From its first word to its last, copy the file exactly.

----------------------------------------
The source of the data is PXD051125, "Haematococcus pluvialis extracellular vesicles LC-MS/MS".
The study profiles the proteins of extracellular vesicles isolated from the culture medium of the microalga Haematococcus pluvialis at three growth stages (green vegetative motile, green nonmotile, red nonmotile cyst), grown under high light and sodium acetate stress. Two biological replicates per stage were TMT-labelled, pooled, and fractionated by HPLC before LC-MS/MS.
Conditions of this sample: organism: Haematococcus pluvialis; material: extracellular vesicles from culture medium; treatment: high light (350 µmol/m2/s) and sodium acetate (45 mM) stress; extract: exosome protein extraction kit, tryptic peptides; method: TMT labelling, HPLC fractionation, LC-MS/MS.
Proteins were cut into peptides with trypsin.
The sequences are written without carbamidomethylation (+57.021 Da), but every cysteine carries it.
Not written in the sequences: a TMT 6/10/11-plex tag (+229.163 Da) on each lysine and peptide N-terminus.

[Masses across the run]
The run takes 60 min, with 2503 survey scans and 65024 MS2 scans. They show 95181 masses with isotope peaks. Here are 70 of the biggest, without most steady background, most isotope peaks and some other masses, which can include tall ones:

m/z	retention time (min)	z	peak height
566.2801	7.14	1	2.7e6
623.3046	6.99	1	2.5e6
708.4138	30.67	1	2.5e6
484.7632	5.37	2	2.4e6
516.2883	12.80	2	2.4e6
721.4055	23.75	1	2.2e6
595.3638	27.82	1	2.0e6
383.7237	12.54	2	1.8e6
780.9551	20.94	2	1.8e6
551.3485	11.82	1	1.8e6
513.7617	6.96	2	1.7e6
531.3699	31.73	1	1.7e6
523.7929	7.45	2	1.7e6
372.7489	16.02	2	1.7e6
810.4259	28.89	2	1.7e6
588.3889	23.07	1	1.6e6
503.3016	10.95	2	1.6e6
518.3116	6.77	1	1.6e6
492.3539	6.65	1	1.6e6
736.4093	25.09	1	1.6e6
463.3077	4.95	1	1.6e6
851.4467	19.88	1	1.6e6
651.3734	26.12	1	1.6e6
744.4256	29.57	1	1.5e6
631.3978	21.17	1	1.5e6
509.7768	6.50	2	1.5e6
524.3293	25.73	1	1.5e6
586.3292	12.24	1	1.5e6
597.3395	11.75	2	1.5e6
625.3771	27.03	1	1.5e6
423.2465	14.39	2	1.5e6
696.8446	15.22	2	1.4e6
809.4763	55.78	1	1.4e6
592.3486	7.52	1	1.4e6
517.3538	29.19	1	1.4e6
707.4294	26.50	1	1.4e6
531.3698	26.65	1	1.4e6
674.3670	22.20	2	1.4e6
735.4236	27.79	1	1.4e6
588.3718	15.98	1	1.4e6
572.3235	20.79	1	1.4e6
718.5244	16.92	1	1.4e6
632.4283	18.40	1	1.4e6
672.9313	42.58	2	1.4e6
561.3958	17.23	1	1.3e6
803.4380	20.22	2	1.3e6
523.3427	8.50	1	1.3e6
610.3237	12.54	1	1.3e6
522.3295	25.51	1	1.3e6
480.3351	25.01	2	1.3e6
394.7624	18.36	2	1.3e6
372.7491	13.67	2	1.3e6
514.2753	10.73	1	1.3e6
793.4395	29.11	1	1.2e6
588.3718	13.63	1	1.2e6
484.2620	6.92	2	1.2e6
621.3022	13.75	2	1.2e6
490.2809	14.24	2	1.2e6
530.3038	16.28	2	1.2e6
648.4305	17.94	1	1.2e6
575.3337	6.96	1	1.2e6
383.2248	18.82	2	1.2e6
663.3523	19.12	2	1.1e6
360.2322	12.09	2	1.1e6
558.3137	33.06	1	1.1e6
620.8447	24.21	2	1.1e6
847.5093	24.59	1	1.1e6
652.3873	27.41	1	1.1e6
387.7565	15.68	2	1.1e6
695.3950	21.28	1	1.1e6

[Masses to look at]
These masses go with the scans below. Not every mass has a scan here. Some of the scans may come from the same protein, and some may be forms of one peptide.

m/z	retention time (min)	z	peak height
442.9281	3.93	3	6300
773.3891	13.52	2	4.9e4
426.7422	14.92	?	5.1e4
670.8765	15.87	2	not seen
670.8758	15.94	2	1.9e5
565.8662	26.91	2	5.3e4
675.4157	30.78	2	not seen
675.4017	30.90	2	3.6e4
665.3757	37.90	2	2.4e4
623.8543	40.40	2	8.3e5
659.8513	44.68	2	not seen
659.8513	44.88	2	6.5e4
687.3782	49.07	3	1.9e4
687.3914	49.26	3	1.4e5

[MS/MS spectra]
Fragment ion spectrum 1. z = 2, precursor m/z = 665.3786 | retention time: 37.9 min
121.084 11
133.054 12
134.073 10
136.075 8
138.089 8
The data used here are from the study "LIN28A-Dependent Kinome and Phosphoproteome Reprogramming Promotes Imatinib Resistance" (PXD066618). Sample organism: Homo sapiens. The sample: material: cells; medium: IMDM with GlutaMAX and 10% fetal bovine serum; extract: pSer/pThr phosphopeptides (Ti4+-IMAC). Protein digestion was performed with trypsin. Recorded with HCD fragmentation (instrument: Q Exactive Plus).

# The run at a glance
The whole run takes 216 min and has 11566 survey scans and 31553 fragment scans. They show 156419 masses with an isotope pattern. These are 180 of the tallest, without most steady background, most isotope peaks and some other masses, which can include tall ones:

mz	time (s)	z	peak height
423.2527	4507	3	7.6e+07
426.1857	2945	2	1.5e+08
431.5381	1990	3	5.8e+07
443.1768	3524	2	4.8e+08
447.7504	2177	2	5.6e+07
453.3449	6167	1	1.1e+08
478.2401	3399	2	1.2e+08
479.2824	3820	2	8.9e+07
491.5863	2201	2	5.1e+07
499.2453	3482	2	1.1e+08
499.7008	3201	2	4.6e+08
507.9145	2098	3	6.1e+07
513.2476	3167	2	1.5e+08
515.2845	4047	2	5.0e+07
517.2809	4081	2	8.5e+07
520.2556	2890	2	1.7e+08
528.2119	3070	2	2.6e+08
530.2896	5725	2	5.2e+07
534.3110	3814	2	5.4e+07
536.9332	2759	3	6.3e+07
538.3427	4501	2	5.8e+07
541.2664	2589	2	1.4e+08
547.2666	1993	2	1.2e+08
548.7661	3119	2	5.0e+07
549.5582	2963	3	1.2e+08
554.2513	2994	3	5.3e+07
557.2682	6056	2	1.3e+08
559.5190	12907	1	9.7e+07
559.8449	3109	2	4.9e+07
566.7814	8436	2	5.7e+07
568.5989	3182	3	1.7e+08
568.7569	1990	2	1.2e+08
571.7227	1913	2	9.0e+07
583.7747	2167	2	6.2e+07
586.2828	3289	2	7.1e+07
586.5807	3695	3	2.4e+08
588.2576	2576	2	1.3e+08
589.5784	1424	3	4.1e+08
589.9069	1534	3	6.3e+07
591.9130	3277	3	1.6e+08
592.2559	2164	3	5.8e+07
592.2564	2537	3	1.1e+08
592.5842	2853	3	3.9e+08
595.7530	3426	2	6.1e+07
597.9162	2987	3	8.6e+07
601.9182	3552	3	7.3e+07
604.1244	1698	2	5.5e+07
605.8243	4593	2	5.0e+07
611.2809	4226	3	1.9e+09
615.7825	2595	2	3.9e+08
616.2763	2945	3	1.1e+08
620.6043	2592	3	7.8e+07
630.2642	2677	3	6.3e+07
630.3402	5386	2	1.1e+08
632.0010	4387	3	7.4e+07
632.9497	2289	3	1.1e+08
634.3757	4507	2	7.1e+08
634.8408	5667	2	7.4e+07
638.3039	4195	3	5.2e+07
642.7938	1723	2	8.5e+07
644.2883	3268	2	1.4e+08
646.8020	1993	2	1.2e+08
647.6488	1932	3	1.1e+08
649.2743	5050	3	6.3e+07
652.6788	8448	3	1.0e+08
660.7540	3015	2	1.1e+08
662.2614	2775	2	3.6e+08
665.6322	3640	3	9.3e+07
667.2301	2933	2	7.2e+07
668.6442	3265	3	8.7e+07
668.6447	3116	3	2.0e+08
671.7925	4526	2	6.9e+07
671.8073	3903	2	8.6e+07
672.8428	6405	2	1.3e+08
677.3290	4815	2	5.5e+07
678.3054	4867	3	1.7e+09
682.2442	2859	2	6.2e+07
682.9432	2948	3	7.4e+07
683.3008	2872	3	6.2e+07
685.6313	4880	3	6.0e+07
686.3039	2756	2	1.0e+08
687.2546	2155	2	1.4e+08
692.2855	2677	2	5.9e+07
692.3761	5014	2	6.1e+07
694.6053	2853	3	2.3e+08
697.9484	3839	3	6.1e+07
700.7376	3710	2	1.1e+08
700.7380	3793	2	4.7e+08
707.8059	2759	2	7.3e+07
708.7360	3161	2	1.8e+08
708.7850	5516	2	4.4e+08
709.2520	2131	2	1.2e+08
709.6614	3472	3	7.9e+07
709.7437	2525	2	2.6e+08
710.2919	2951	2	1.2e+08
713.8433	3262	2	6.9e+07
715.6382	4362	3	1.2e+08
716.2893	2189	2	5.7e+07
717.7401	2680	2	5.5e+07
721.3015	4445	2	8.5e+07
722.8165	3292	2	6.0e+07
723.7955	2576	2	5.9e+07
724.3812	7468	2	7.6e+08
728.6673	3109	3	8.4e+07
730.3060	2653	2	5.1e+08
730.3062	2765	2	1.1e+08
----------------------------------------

The source of the data is PXD051125, "Haematococcus pluvialis extracellular vesicles LC-MS/MS".
The study profiles the proteins of extracellular vesicles isolated from the culture medium of the microalga Haematococcus pluvialis at three growth stages (green vegetative motile, green nonmotile, red nonmotile cyst), grown under high light and sodium acetate stress. Two biological replicates per stage were TMT-labelled, pooled, and fractionated by HPLC before LC-MS/MS.
Conditions of this sample: organism: Haematococcus pluvialis; material: extracellular vesicles from culture medium; treatment: high light (350 µmol/m2/s) and sodium acetate (45 mM) stress; extract: exosome protein extraction kit, tryptic peptides; method: TMT labelling, HPLC fractionation, LC-MS/MS.
Proteins were cut into peptides with trypsin.
The sequences are written without carbamidomethylation (+57.021 Da), but every cysteine carries it.
Not written in the sequences: a TMT 6/10/11-plex tag (+229.163 Da) on each lysine and peptide N-terminus.

[Masses across the run]
The run takes 60 min, with 2503 survey scans and 65024 MS2 scans. They show 95181 masses with isotope peaks. Here are 70 of the biggest, without most steady background, most isotope peaks and some other masses, which can include tall ones:

m/z	retention time (min)	z	peak height
566.2801	7.14	1	2.7e6
623.3046	6.99	1	2.5e6
708.4138	30.67	1	2.5e6
484.7632	5.37	2	2.4e6
516.2883	12.80	2	2.4e6
721.4055	23.75	1	2.2e6
595.3638	27.82	1	2.0e6
383.7237	12.54	2	1.8e6
780.9551	20.94	2	1.8e6
551.3485	11.82	1	1.8e6
513.7617	6.96	2	1.7e6
531.3699	31.73	1	1.7e6
523.7929	7.45	2	1.7e6
372.7489	16.02	2	1.7e6
810.4259	28.89	2	1.7e6
588.3889	23.07	1	1.6e6
503.3016	10.95	2	1.6e6
518.3116	6.77	1	1.6e6
492.3539	6.65	1	1.6e6
736.4093	25.09	1	1.6e6
463.3077	4.95	1	1.6e6
851.4467	19.88	1	1.6e6
651.3734	26.12	1	1.6e6
744.4256	29.57	1	1.5e6
631.3978	21.17	1	1.5e6
509.7768	6.50	2	1.5e6
524.3293	25.73	1	1.5e6
586.3292	12.24	1	1.5e6
597.3395	11.75	2	1.5e6
625.3771	27.03	1	1.5e6
423.2465	14.39	2	1.5e6
696.8446	15.22	2	1.4e6
809.4763	55.78	1	1.4e6
592.3486	7.52	1	1.4e6
517.3538	29.19	1	1.4e6
707.4294	26.50	1	1.4e6
531.3698	26.65	1	1.4e6
674.3670	22.20	2	1.4e6
735.4236	27.79	1	1.4e6
588.3718	15.98	1	1.4e6
572.3235	20.79	1	1.4e6
718.5244	16.92	1	1.4e6
632.4283	18.40	1	1.4e6
672.9313	42.58	2	1.4e6
561.3958	17.23	1	1.3e6
803.4380	20.22	2	1.3e6
523.3427	8.50	1	1.3e6
610.3237	12.54	1	1.3e6
522.3295	25.51	1	1.3e6
480.3351	25.01	2	1.3e6
394.7624	18.36	2	1.3e6
372.7491	13.67	2	1.3e6
514.2753	10.73	1	1.3e6
793.4395	29.11	1	1.2e6
588.3718	13.63	1	1.2e6
484.2620	6.92	2	1.2e6
621.3022	13.75	2	1.2e6
490.2809	14.24	2	1.2e6
530.3038	16.28	2	1.2e6
648.4305	17.94	1	1.2e6
575.3337	6.96	1	1.2e6
383.2248	18.82	2	1.2e6
663.3523	19.12	2	1.1e6
360.2322	12.09	2	1.1e6
558.3137	33.06	1	1.1e6
620.8447	24.21	2	1.1e6
847.5093	24.59	1	1.1e6
652.3873	27.41	1	1.1e6
387.7565	15.68	2	1.1e6
695.3950	21.28	1	1.1e6

[Masses to look at]
These masses go with the scans below. Not every mass has a scan here. Some of the scans may come from the same protein, and some may be forms of one peptide.

m/z	retention time (min)	z	peak height
442.9281	3.93	3	6300
773.3891	13.52	2	4.9e4
426.7422	14.92	?	5.1e4
670.8765	15.87	2	not seen
670.8758	15.94	2	1.9e5
565.8662	26.91	2	5.3e4
675.4157	30.78	2	not seen
675.4017	30.90	2	3.6e4
665.3757	37.90	2	2.4e4
623.8543	40.40	2	8.3e5
659.8513	44.68	2	not seen
659.8513	44.88	2	6.5e4
687.3782	49.07	3	1.9e4
687.3914	49.26	3	1.4e5

[MS/MS spectra]
Fragment ion spectrum 1. z = 2, precursor m/z = 665.3786 | retention time: 37.9 min
121.084 11
133.054 12
134.073 10
136.075 8
138.089 8
The data used here are from the study "LIN28A-Dependent Kinome and Phosphoproteome Reprogramming Promotes Imatinib Resistance" (PXD066618). Sample organism: Homo sapiens. The sample: material: cells; medium: IMDM with GlutaMAX and 10% fetal bovine serum; extract: pSer/pThr phosphopeptides (Ti4+-IMAC). Protein digestion was performed with trypsin. Recorded with HCD fragmentation (instrument: Q Exactive Plus).

# The run at a glance
The whole run takes 216 min and has 11566 survey scans and 31553 fragment scans. They show 156419 masses with an isotope pattern. These are 180 of the tallest, without most steady background, most isotope peaks and some other masses, which can include tall ones:

mz	time (s)	z	peak height
423.2527	4507	3	7.6e+07
426.1857	2945	2	1.5e+08
431.5381	1990	3	5.8e+07
443.1768	3524	2	4.8e+08
447.7504	2177	2	5.6e+07
453.3449	6167	1	1.1e+08
478.2401	3399	2	1.2e+08
479.2824	3820	2	8.9e+07
491.5863	2201	2	5.1e+07
499.2453	3482	2	1.1e+08
499.7008	3201	2	4.6e+08
507.9145	2098	3	6.1e+07
513.2476	3167	2	1.5e+08
515.2845	4047	2	5.0e+07
517.2809	4081	2	8.5e+07
520.2556	2890	2	1.7e+08
528.2119	3070	2	2.6e+08
530.2896	5725	2	5.2e+07
534.3110	3814	2	5.4e+07
536.9332	2759	3	6.3e+07
538.3427	4501	2	5.8e+07
541.2664	2589	2	1.4e+08
547.2666	1993	2	1.2e+08
548.7661	3119	2	5.0e+07
549.5582	2963	3	1.2e+08
554.2513	2994	3	5.3e+07
557.2682	6056	2	1.3e+08
559.5190	12907	1	9.7e+07
559.8449	3109	2	4.9e+07
566.7814	8436	2	5.7e+07
568.5989	3182	3	1.7e+08
568.7569	1990	2	1.2e+08
571.7227	1913	2	9.0e+07
583.7747	2167	2	6.2e+07
586.2828	3289	2	7.1e+07
586.5807	3695	3	2.4e+08
588.2576	2576	2	1.3e+08
589.5784	1424	3	4.1e+08
589.9069	1534	3	6.3e+07
591.9130	3277	3	1.6e+08
592.2559	2164	3	5.8e+07
592.2564	2537	3	1.1e+08
592.5842	2853	3	3.9e+08
595.7530	3426	2	6.1e+07
597.9162	2987	3	8.6e+07
601.9182	3552	3	7.3e+07
604.1244	1698	2	5.5e+07
605.8243	4593	2	5.0e+07
611.2809	4226	3	1.9e+09
615.7825	2595	2	3.9e+08
616.2763	2945	3	1.1e+08
620.6043	2592	3	7.8e+07
630.2642	2677	3	6.3e+07
630.3402	5386	2	1.1e+08
632.0010	4387	3	7.4e+07
632.9497	2289	3	1.1e+08
634.3757	4507	2	7.1e+08
634.8408	5667	2	7.4e+07
638.3039	4195	3	5.2e+07
642.7938	1723	2	8.5e+07
644.2883	3268	2	1.4e+08
646.8020	1993	2	1.2e+08
647.6488	1932	3	1.1e+08
649.2743	5050	3	6.3e+07
652.6788	8448	3	1.0e+08
660.7540	3015	2	1.1e+08
662.2614	2775	2	3.6e+08
665.6322	3640	3	9.3e+07
667.2301	2933	2	7.2e+07
668.6442	3265	3	8.7e+07
668.6447	3116	3	2.0e+08
671.7925	4526	2	6.9e+07
671.8073	3903	2	8.6e+07
672.8428	6405	2	1.3e+08
677.3290	4815	2	5.5e+07
678.3054	4867	3	1.7e+09
682.2442	2859	2	6.2e+07
682.9432	2948	3	7.4e+07
683.3008	2872	3	6.2e+07
685.6313	4880	3	6.0e+07
686.3039	2756	2	1.0e+08
687.2546	2155	2	1.4e+08
692.2855	2677	2	5.9e+07
692.3761	5014	2	6.1e+07
694.6053	2853	3	2.3e+08
697.9484	3839	3	6.1e+07
700.7376	3710	2	1.1e+08
700.7380	3793	2	4.7e+08
707.8059	2759	2	7.3e+07
708.7360	3161	2	1.8e+08
708.7850	5516	2	4.4e+08
709.2520	2131	2	1.2e+08
709.6614	3472	3	7.9e+07
709.7437	2525	2	2.6e+08
710.2919	2951	2	1.2e+08
713.8433	3262	2	6.9e+07
715.6382	4362	3	1.2e+08
716.2893	2189	2	5.7e+07
717.7401	2680	2	5.5e+07
721.3015	4445	2	8.5e+07
722.8165	3292	2	6.0e+07
723.7955	2576	2	5.9e+07
724.3812	7468	2	7.6e+08
728.6673	3109	3	8.4e+07
730.3060	2653	2	5.1e+08
730.3062	2765	2	1.1e+08